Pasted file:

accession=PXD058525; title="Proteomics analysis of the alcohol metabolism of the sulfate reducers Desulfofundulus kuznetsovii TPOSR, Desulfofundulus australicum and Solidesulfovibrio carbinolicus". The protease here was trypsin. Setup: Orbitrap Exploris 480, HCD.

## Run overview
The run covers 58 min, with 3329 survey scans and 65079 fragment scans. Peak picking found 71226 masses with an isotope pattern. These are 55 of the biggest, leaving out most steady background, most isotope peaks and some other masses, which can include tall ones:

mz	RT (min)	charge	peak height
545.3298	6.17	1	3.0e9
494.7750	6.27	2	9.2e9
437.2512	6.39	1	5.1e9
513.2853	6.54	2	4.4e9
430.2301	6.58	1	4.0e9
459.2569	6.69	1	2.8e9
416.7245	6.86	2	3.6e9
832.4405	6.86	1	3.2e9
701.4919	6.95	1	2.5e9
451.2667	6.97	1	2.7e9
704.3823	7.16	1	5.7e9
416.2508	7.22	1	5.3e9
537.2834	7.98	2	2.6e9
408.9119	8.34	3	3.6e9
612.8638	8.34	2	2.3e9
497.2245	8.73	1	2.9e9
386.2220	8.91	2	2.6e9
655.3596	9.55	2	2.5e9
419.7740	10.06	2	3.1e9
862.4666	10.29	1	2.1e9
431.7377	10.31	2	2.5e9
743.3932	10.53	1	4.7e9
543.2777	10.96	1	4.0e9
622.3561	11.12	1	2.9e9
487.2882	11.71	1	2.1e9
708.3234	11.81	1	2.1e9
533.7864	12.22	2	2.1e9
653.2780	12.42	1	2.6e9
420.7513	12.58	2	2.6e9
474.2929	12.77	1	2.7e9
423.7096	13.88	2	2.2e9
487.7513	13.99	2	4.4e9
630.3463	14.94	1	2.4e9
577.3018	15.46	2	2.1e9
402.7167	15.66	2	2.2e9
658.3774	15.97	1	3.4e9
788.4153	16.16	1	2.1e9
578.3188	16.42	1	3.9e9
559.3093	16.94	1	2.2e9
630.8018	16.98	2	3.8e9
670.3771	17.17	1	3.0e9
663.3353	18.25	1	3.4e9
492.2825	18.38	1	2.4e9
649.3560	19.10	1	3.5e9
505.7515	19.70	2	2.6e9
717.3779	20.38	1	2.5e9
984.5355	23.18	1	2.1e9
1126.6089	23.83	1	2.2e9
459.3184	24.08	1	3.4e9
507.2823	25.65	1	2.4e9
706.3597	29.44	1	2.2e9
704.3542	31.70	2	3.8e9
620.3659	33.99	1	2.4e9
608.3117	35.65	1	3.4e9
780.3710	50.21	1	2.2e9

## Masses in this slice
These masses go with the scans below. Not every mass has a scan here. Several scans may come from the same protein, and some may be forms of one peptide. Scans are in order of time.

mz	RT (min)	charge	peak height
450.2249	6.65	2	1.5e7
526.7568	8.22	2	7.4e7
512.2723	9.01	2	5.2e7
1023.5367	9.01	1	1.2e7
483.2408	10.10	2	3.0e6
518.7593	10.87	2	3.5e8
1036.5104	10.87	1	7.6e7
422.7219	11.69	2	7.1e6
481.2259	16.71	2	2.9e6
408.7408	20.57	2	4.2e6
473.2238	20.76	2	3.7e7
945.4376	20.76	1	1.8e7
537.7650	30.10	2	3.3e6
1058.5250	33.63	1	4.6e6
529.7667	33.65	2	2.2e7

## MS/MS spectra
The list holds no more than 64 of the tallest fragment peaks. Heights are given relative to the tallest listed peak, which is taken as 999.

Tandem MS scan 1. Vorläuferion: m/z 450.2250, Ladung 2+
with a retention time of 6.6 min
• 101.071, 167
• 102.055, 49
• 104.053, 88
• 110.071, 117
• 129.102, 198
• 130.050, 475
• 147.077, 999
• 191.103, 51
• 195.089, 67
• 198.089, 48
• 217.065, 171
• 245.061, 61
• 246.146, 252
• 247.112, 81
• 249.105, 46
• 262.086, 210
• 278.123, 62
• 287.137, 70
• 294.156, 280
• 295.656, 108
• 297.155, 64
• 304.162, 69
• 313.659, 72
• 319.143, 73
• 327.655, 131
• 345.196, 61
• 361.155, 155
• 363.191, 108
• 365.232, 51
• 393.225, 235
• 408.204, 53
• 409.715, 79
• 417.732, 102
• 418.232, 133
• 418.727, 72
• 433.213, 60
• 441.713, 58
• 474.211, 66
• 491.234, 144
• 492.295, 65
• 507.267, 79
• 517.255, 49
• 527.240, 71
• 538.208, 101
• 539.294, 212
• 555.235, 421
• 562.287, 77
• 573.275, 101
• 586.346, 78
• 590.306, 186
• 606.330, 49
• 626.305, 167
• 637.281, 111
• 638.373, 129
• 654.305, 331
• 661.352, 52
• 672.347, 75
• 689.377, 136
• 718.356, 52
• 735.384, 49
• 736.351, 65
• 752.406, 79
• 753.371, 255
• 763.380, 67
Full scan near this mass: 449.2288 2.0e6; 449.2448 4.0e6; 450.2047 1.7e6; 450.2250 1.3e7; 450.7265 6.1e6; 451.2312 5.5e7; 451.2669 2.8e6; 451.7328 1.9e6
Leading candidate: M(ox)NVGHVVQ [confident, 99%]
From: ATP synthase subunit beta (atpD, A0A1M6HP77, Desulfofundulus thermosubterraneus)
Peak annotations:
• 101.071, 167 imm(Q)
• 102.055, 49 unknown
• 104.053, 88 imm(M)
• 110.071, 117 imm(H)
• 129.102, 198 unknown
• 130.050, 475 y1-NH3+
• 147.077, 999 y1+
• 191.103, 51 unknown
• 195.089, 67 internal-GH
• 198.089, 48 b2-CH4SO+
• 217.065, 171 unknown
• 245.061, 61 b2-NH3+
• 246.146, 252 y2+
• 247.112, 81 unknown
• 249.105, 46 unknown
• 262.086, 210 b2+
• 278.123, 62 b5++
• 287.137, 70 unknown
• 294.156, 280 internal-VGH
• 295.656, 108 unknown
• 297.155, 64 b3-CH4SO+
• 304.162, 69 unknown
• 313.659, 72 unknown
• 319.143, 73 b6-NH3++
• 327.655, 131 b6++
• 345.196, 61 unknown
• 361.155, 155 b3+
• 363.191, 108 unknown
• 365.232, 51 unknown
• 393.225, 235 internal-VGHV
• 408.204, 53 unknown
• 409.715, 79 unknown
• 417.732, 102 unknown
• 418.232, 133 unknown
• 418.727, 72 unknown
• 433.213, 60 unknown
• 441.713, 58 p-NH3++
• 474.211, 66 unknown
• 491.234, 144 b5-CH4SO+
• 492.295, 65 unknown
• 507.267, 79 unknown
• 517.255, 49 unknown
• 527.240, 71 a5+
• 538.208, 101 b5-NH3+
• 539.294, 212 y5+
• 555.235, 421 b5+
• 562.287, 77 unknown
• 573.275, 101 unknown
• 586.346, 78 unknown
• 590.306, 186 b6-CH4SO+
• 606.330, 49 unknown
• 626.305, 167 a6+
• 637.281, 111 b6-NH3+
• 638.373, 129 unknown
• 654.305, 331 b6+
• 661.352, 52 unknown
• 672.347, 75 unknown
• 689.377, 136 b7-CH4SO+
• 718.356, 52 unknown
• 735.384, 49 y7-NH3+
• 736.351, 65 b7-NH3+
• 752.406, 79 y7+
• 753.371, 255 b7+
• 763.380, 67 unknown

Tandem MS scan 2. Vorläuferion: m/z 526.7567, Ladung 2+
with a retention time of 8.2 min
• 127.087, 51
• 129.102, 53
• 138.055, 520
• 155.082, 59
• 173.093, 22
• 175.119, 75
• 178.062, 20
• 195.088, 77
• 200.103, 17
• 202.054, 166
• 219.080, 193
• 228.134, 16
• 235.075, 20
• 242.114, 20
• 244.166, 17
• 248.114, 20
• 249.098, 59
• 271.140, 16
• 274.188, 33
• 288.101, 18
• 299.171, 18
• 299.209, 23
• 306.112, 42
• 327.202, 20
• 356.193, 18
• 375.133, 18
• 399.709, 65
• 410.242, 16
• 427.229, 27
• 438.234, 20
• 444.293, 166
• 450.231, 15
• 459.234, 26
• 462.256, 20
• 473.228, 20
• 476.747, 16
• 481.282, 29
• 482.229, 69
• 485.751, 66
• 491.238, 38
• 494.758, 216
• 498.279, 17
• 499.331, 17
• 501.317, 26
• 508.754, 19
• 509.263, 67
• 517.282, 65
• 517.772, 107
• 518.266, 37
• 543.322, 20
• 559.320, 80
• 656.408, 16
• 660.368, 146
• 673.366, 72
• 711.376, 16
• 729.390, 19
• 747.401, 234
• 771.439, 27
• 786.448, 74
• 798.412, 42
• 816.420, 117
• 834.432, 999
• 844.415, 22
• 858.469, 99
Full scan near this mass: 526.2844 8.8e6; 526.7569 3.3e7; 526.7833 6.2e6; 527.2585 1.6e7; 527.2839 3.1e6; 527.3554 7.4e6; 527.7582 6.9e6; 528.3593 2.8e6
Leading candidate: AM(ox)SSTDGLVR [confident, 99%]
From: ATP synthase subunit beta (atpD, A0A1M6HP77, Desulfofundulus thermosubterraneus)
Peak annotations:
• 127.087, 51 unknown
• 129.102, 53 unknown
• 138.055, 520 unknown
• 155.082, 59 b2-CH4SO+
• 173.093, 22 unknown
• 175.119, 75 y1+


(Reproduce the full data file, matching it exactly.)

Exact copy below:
accession=PXD058525; title="Proteomics analysis of the alcohol metabolism of the sulfate reducers Desulfofundulus kuznetsovii TPOSR, Desulfofundulus australicum and Solidesulfovibrio carbinolicus". The protease here was trypsin. Setup: Orbitrap Exploris 480, HCD.

## Run overview
The run covers 58 min, with 3329 survey scans and 65079 fragment scans. Peak picking found 71226 masses with an isotope pattern. These are 55 of the biggest, leaving out most steady background, most isotope peaks and some other masses, which can include tall ones:

mz	RT (min)	charge	peak height
545.3298	6.17	1	3.0e9
494.7750	6.27	2	9.2e9
437.2512	6.39	1	5.1e9
513.2853	6.54	2	4.4e9
430.2301	6.58	1	4.0e9
459.2569	6.69	1	2.8e9
416.7245	6.86	2	3.6e9
832.4405	6.86	1	3.2e9
701.4919	6.95	1	2.5e9
451.2667	6.97	1	2.7e9
704.3823	7.16	1	5.7e9
416.2508	7.22	1	5.3e9
537.2834	7.98	2	2.6e9
408.9119	8.34	3	3.6e9
612.8638	8.34	2	2.3e9
497.2245	8.73	1	2.9e9
386.2220	8.91	2	2.6e9
655.3596	9.55	2	2.5e9
419.7740	10.06	2	3.1e9
862.4666	10.29	1	2.1e9
431.7377	10.31	2	2.5e9
743.3932	10.53	1	4.7e9
543.2777	10.96	1	4.0e9
622.3561	11.12	1	2.9e9
487.2882	11.71	1	2.1e9
708.3234	11.81	1	2.1e9
533.7864	12.22	2	2.1e9
653.2780	12.42	1	2.6e9
420.7513	12.58	2	2.6e9
474.2929	12.77	1	2.7e9
423.7096	13.88	2	2.2e9
487.7513	13.99	2	4.4e9
630.3463	14.94	1	2.4e9
577.3018	15.46	2	2.1e9
402.7167	15.66	2	2.2e9
658.3774	15.97	1	3.4e9
788.4153	16.16	1	2.1e9
578.3188	16.42	1	3.9e9
559.3093	16.94	1	2.2e9
630.8018	16.98	2	3.8e9
670.3771	17.17	1	3.0e9
663.3353	18.25	1	3.4e9
492.2825	18.38	1	2.4e9
649.3560	19.10	1	3.5e9
505.7515	19.70	2	2.6e9
717.3779	20.38	1	2.5e9
984.5355	23.18	1	2.1e9
1126.6089	23.83	1	2.2e9
459.3184	24.08	1	3.4e9
507.2823	25.65	1	2.4e9
706.3597	29.44	1	2.2e9
704.3542	31.70	2	3.8e9
620.3659	33.99	1	2.4e9
608.3117	35.65	1	3.4e9
780.3710	50.21	1	2.2e9

## Masses in this slice
These masses go with the scans below. Not every mass has a scan here. Several scans may come from the same protein, and some may be forms of one peptide. Scans are in order of time.

mz	RT (min)	charge	peak height
450.2249	6.65	2	1.5e7
526.7568	8.22	2	7.4e7
512.2723	9.01	2	5.2e7
1023.5367	9.01	1	1.2e7
483.2408	10.10	2	3.0e6
518.7593	10.87	2	3.5e8
1036.5104	10.87	1	7.6e7
422.7219	11.69	2	7.1e6
481.2259	16.71	2	2.9e6
408.7408	20.57	2	4.2e6
473.2238	20.76	2	3.7e7
945.4376	20.76	1	1.8e7
537.7650	30.10	2	3.3e6
1058.5250	33.63	1	4.6e6
529.7667	33.65	2	2.2e7

## MS/MS spectra
The list holds no more than 64 of the tallest fragment peaks. Heights are given relative to the tallest listed peak, which is taken as 999.

Tandem MS scan 1. Vorläuferion: m/z 450.2250, Ladung 2+
with a retention time of 6.6 min
• 101.071, 167
• 102.055, 49
• 104.053, 88
• 110.071, 117
• 129.102, 198
• 130.050, 475
• 147.077, 999
• 191.103, 51
• 195.089, 67
• 198.089, 48
• 217.065, 171
• 245.061, 61
• 246.146, 252
• 247.112, 81
• 249.105, 46
• 262.086, 210
• 278.123, 62
• 287.137, 70
• 294.156, 280
• 295.656, 108
• 297.155, 64
• 304.162, 69
• 313.659, 72
• 319.143, 73
• 327.655, 131
• 345.196, 61
• 361.155, 155
• 363.191, 108
• 365.232, 51
• 393.225, 235
• 408.204, 53
• 409.715, 79
• 417.732, 102
• 418.232, 133
• 418.727, 72
• 433.213, 60
• 441.713, 58
• 474.211, 66
• 491.234, 144
• 492.295, 65
• 507.267, 79
• 517.255, 49
• 527.240, 71
• 538.208, 101
• 539.294, 212
• 555.235, 421
• 562.287, 77
• 573.275, 101
• 586.346, 78
• 590.306, 186
• 606.330, 49
• 626.305, 167
• 637.281, 111
• 638.373, 129
• 654.305, 331
• 661.352, 52
• 672.347, 75
• 689.377, 136
• 718.356, 52
• 735.384, 49
• 736.351, 65
• 752.406, 79
• 753.371, 255
• 763.380, 67
Full scan near this mass: 449.2288 2.0e6; 449.2448 4.0e6; 450.2047 1.7e6; 450.2250 1.3e7; 450.7265 6.1e6; 451.2312 5.5e7; 451.2669 2.8e6; 451.7328 1.9e6
Leading candidate: M(ox)NVGHVVQ [confident, 99%]
From: ATP synthase subunit beta (atpD, A0A1M6HP77, Desulfofundulus thermosubterraneus)
Peak annotations:
• 101.071, 167 imm(Q)
• 102.055, 49 unknown
• 104.053, 88 imm(M)
• 110.071, 117 imm(H)
• 129.102, 198 unknown
• 130.050, 475 y1-NH3+
• 147.077, 999 y1+
• 191.103, 51 unknown
• 195.089, 67 internal-GH
• 198.089, 48 b2-CH4SO+
• 217.065, 171 unknown
• 245.061, 61 b2-NH3+
• 246.146, 252 y2+
• 247.112, 81 unknown
• 249.105, 46 unknown
• 262.086, 210 b2+
• 278.123, 62 b5++
• 287.137, 70 unknown
• 294.156, 280 internal-VGH
• 295.656, 108 unknown
• 297.155, 64 b3-CH4SO+
• 304.162, 69 unknown
• 313.659, 72 unknown
• 319.143, 73 b6-NH3++
• 327.655, 131 b6++
• 345.196, 61 unknown
• 361.155, 155 b3+
• 363.191, 108 unknown
• 365.232, 51 unknown
• 393.225, 235 internal-VGHV
• 408.204, 53 unknown
• 409.715, 79 unknown
• 417.732, 102 unknown
• 418.232, 133 unknown
• 418.727, 72 unknown
• 433.213, 60 unknown
• 441.713, 58 p-NH3++
• 474.211, 66 unknown
• 491.234, 144 b5-CH4SO+
• 492.295, 65 unknown
• 507.267, 79 unknown
• 517.255, 49 unknown
• 527.240, 71 a5+
• 538.208, 101 b5-NH3+
• 539.294, 212 y5+
• 555.235, 421 b5+
• 562.287, 77 unknown
• 573.275, 101 unknown
• 586.346, 78 unknown
• 590.306, 186 b6-CH4SO+
• 606.330, 49 unknown
• 626.305, 167 a6+
• 637.281, 111 b6-NH3+
• 638.373, 129 unknown
• 654.305, 331 b6+
• 661.352, 52 unknown
• 672.347, 75 unknown
• 689.377, 136 b7-CH4SO+
• 718.356, 52 unknown
• 735.384, 49 y7-NH3+
• 736.351, 65 b7-NH3+
• 752.406, 79 y7+
• 753.371, 255 b7+
• 763.380, 67 unknown

Tandem MS scan 2. Vorläuferion: m/z 526.7567, Ladung 2+
with a retention time of 8.2 min
• 127.087, 51
• 129.102, 53
• 138.055, 520
• 155.082, 59
• 173.093, 22
• 175.119, 75
• 178.062, 20
• 195.088, 77
• 200.103, 17
• 202.054, 166
• 219.080, 193
• 228.134, 16
• 235.075, 20
• 242.114, 20
• 244.166, 17
• 248.114, 20
• 249.098, 59
• 271.140, 16
• 274.188, 33
• 288.101, 18
• 299.171, 18
• 299.209, 23
• 306.112, 42
• 327.202, 20
• 356.193, 18
• 375.133, 18
• 399.709, 65
• 410.242, 16
• 427.229, 27
• 438.234, 20
• 444.293, 166
• 450.231, 15
• 459.234, 26
• 462.256, 20
• 473.228, 20
• 476.747, 16
• 481.282, 29
• 482.229, 69
• 485.751, 66
• 491.238, 38
• 494.758, 216
• 498.279, 17
• 499.331, 17
• 501.317, 26
• 508.754, 19
• 509.263, 67
• 517.282, 65
• 517.772, 107
• 518.266, 37
• 543.322, 20
• 559.320, 80
• 656.408, 16
• 660.368, 146
• 673.366, 72
• 711.376, 16
• 729.390, 19
• 747.401, 234
• 771.439, 27
• 786.448, 74
• 798.412, 42
• 816.420, 117
• 834.432, 999
• 844.415, 22
• 858.469, 99
Full scan near this mass: 526.2844 8.8e6; 526.7569 3.3e7; 526.7833 6.2e6; 527.2585 1.6e7; 527.2839 3.1e6; 527.3554 7.4e6; 527.7582 6.9e6; 528.3593 2.8e6
Leading candidate: AM(ox)SSTDGLVR [confident, 99%]
From: ATP synthase subunit beta (atpD, A0A1M6HP77, Desulfofundulus thermosubterraneus)
Peak annotations:
• 127.087, 51 unknown
• 129.102, 53 unknown
• 138.055, 520 unknown
• 155.082, 59 b2-CH4SO+
• 173.093, 22 unknown
• 175.119, 75 y1+